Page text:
APC topped the power supply category with 38%, followed by TVSE at 14%. The rest
comprises other vendors from the organized as well as the unorganized sectors.


Importance Vs Satisfaction Levels
Relative Importance Rank Satisfaction Scale (1-5)
Product quality 1 Product quality 3.94
Price for consumers 2 Technology updation in the product 3.64

3 Consumer

Technology updation in the product 4 Price for consumers 3.56
Warranty programs 5 Warranty programs 3.46
Post sales service 6 Advertising support 3.37
Advertising support 7 Post sales service 3.37
Commercial terms 8 Commercial terms 3.30
Promotion 9 Online support 3.19
Online support 10 Promotion 3.17
Channel training

11 Sales team from the

Customer education programs 12 Openness of top management from vendor 3.04
Sales team from the

13 Innovative channel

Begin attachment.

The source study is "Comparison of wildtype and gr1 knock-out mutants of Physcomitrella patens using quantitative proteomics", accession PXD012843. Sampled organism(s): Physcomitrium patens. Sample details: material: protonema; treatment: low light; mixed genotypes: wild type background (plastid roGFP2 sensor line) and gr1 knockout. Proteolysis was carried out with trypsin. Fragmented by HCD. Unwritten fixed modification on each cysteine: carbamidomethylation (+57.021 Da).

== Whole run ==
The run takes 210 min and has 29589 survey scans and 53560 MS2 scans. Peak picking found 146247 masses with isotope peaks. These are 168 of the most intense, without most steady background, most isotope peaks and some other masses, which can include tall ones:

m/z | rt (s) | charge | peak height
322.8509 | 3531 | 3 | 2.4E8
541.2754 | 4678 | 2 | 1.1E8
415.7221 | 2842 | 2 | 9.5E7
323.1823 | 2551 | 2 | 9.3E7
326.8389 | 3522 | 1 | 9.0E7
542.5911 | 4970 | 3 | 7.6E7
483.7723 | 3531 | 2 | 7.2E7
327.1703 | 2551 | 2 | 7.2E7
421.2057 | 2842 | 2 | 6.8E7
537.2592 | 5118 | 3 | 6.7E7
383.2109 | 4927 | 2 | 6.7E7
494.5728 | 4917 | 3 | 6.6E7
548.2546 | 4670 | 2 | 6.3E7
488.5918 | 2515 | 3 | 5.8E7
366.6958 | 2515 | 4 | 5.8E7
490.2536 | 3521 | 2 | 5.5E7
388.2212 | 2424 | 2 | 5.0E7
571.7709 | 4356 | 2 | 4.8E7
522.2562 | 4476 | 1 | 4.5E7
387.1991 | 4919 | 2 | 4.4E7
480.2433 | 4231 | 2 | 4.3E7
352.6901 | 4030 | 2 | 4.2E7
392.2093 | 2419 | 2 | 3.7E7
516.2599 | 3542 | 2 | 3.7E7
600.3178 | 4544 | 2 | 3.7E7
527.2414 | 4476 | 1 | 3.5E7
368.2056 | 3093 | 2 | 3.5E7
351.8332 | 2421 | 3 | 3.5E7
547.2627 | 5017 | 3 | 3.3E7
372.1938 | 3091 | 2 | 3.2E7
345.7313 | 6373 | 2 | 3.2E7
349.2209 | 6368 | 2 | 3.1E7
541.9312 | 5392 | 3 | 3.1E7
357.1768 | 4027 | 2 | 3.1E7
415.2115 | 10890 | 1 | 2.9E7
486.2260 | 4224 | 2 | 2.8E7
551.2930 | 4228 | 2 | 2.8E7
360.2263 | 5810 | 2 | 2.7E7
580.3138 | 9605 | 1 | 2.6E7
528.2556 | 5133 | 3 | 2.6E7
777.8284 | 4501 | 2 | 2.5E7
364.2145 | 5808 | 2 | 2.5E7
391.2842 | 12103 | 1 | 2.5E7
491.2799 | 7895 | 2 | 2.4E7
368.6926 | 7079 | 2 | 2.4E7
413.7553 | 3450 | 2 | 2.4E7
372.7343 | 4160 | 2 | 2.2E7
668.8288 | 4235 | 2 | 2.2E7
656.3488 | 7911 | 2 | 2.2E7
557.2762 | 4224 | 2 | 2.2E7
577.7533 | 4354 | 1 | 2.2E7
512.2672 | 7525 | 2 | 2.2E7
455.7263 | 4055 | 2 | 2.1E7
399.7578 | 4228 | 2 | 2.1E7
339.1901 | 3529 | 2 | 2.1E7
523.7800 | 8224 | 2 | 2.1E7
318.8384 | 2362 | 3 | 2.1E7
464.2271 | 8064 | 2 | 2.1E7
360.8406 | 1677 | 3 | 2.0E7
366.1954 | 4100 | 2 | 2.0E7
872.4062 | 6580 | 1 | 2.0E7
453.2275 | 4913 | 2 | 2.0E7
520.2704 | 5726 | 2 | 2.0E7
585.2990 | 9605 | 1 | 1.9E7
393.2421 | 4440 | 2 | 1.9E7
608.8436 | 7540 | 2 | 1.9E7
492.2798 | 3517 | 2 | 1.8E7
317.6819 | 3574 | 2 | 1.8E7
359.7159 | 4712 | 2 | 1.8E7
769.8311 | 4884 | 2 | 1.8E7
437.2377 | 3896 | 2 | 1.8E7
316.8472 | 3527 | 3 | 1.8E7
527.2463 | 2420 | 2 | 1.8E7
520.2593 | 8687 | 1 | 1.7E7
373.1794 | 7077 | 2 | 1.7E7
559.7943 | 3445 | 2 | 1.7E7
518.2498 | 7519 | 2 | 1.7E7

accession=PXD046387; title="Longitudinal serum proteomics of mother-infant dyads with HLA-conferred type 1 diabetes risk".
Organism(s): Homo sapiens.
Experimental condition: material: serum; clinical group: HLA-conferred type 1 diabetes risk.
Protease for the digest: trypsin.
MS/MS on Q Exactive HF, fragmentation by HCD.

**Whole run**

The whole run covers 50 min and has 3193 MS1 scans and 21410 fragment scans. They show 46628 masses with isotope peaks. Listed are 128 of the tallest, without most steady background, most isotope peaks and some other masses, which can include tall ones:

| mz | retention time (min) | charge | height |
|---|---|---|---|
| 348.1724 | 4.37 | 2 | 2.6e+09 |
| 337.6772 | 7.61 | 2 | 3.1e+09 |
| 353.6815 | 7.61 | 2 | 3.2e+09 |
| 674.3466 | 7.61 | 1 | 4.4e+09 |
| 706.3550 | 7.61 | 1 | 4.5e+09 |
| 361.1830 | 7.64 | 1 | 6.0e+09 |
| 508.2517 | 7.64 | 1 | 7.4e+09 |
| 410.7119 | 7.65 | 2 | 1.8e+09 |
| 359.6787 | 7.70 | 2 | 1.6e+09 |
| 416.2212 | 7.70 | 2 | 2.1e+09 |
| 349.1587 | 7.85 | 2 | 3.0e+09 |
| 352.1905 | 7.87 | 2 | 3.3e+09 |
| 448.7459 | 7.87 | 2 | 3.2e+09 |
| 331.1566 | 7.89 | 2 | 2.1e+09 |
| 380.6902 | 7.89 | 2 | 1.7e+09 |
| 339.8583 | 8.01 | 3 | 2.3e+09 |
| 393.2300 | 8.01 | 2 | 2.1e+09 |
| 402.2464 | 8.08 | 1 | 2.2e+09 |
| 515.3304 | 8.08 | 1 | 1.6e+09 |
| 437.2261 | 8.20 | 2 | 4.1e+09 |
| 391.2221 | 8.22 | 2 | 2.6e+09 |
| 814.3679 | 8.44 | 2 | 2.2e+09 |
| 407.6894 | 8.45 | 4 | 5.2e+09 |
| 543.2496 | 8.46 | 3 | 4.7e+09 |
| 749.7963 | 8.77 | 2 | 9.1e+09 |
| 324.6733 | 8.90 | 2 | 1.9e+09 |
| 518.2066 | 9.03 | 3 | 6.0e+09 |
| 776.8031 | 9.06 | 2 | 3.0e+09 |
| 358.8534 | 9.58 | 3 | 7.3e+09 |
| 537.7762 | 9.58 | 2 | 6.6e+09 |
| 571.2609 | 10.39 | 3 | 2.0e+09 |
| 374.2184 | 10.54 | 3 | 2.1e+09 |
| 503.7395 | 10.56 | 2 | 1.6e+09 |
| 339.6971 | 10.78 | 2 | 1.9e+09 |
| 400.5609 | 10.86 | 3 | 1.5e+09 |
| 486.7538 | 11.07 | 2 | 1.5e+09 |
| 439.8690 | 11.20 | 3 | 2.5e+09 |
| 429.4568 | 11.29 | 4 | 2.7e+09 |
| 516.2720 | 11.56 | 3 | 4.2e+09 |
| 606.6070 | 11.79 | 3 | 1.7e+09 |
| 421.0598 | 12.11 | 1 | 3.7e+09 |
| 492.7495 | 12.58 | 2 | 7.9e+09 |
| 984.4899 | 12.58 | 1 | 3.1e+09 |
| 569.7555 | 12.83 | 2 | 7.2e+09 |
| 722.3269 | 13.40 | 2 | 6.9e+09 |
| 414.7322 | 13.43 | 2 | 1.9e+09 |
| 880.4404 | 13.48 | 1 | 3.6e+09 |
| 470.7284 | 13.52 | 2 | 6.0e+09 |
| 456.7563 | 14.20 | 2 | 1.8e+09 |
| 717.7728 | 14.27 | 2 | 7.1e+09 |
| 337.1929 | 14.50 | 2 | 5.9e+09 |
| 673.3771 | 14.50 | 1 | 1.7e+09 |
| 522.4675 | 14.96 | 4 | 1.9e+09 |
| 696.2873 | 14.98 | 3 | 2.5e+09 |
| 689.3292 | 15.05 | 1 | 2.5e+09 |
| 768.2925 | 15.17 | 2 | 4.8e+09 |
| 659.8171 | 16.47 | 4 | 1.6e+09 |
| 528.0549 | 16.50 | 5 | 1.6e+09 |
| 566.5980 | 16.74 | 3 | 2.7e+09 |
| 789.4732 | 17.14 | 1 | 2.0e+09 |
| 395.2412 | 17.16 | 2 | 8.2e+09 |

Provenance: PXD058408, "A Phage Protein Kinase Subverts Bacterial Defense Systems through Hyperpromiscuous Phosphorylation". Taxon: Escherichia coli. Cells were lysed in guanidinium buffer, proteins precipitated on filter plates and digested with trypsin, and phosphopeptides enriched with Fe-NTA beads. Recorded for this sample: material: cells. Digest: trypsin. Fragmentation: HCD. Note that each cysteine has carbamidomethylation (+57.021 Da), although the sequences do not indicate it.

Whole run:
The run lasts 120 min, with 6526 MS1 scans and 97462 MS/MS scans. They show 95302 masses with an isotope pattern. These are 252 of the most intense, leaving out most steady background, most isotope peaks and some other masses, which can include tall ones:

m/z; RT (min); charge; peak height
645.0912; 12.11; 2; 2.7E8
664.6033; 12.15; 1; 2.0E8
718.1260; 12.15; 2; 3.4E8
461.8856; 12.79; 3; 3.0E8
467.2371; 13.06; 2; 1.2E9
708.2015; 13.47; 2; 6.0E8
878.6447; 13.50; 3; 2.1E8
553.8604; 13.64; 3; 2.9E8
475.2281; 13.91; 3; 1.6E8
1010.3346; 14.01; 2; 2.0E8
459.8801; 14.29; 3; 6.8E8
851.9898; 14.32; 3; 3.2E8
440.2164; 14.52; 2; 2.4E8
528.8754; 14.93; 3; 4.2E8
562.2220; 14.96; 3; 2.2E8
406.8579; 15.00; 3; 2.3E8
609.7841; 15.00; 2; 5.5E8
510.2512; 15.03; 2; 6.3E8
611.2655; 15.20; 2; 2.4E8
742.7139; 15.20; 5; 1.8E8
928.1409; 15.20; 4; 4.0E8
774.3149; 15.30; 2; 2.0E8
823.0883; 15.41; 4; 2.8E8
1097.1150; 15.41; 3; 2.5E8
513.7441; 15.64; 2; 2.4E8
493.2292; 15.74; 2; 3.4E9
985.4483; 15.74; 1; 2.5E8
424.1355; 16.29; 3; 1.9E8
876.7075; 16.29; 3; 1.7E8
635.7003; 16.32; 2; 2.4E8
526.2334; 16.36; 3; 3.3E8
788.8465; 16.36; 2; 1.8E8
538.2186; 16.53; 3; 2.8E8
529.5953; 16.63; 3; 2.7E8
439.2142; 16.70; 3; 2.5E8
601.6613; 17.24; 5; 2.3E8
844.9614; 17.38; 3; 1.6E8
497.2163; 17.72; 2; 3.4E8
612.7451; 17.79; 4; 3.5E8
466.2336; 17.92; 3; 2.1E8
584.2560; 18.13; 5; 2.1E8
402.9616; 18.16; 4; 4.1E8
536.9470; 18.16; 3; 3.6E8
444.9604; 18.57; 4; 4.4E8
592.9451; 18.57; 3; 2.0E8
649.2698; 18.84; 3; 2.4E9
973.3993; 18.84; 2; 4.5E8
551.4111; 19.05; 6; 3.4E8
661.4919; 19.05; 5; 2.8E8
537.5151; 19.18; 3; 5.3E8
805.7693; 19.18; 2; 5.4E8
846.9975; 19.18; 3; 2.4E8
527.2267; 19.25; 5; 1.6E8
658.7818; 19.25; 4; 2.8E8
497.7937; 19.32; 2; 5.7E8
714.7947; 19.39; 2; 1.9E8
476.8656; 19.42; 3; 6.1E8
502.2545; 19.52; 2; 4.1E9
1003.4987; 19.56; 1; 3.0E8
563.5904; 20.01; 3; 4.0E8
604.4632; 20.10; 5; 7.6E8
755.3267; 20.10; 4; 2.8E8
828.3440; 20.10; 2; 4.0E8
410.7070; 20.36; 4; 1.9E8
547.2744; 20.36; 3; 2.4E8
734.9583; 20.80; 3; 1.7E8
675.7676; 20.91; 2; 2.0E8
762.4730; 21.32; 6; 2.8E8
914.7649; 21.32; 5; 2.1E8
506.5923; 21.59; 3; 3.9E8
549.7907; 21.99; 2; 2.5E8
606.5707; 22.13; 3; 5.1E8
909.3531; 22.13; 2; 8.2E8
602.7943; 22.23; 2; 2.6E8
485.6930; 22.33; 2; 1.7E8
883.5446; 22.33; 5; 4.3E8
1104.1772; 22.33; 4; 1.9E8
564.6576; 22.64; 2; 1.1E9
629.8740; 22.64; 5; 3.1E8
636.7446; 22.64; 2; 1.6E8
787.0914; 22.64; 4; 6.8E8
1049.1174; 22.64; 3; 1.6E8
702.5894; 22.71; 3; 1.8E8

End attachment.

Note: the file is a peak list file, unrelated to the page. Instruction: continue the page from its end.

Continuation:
Openness of top management from vendor 14 Customer education programs 2.96
Innovative channel

15 Channel training


Operating systems

In the case of operating systems and other software, the leader is none

other than Microsoft. The second most preferred vendor in the OS category is

Linux and in other software category - Oracle.

Last year, Microsoft had lost its position to Tally as the most preferred

vendor in packaged software. This is possibly because of the high instance of

piracy in Microsoft products. The 2001 survey results corroborate Microsoft’s

statements that it has managed to curb piracy to a large extent.

In the OS category, Microsoft has a representation of 69% and Linux 10%. The

entry of Linux vendors like Red Hat, Caldera and Suse has improved Linux’s

share because of its free availability and also the partners’ willingness to

support it.

When DQ

Channels India successfully conducted the first ever Channel Satisfaction

Survey two years ago, the vendor community received it as the most

authentic barometer for their business. This year again, the main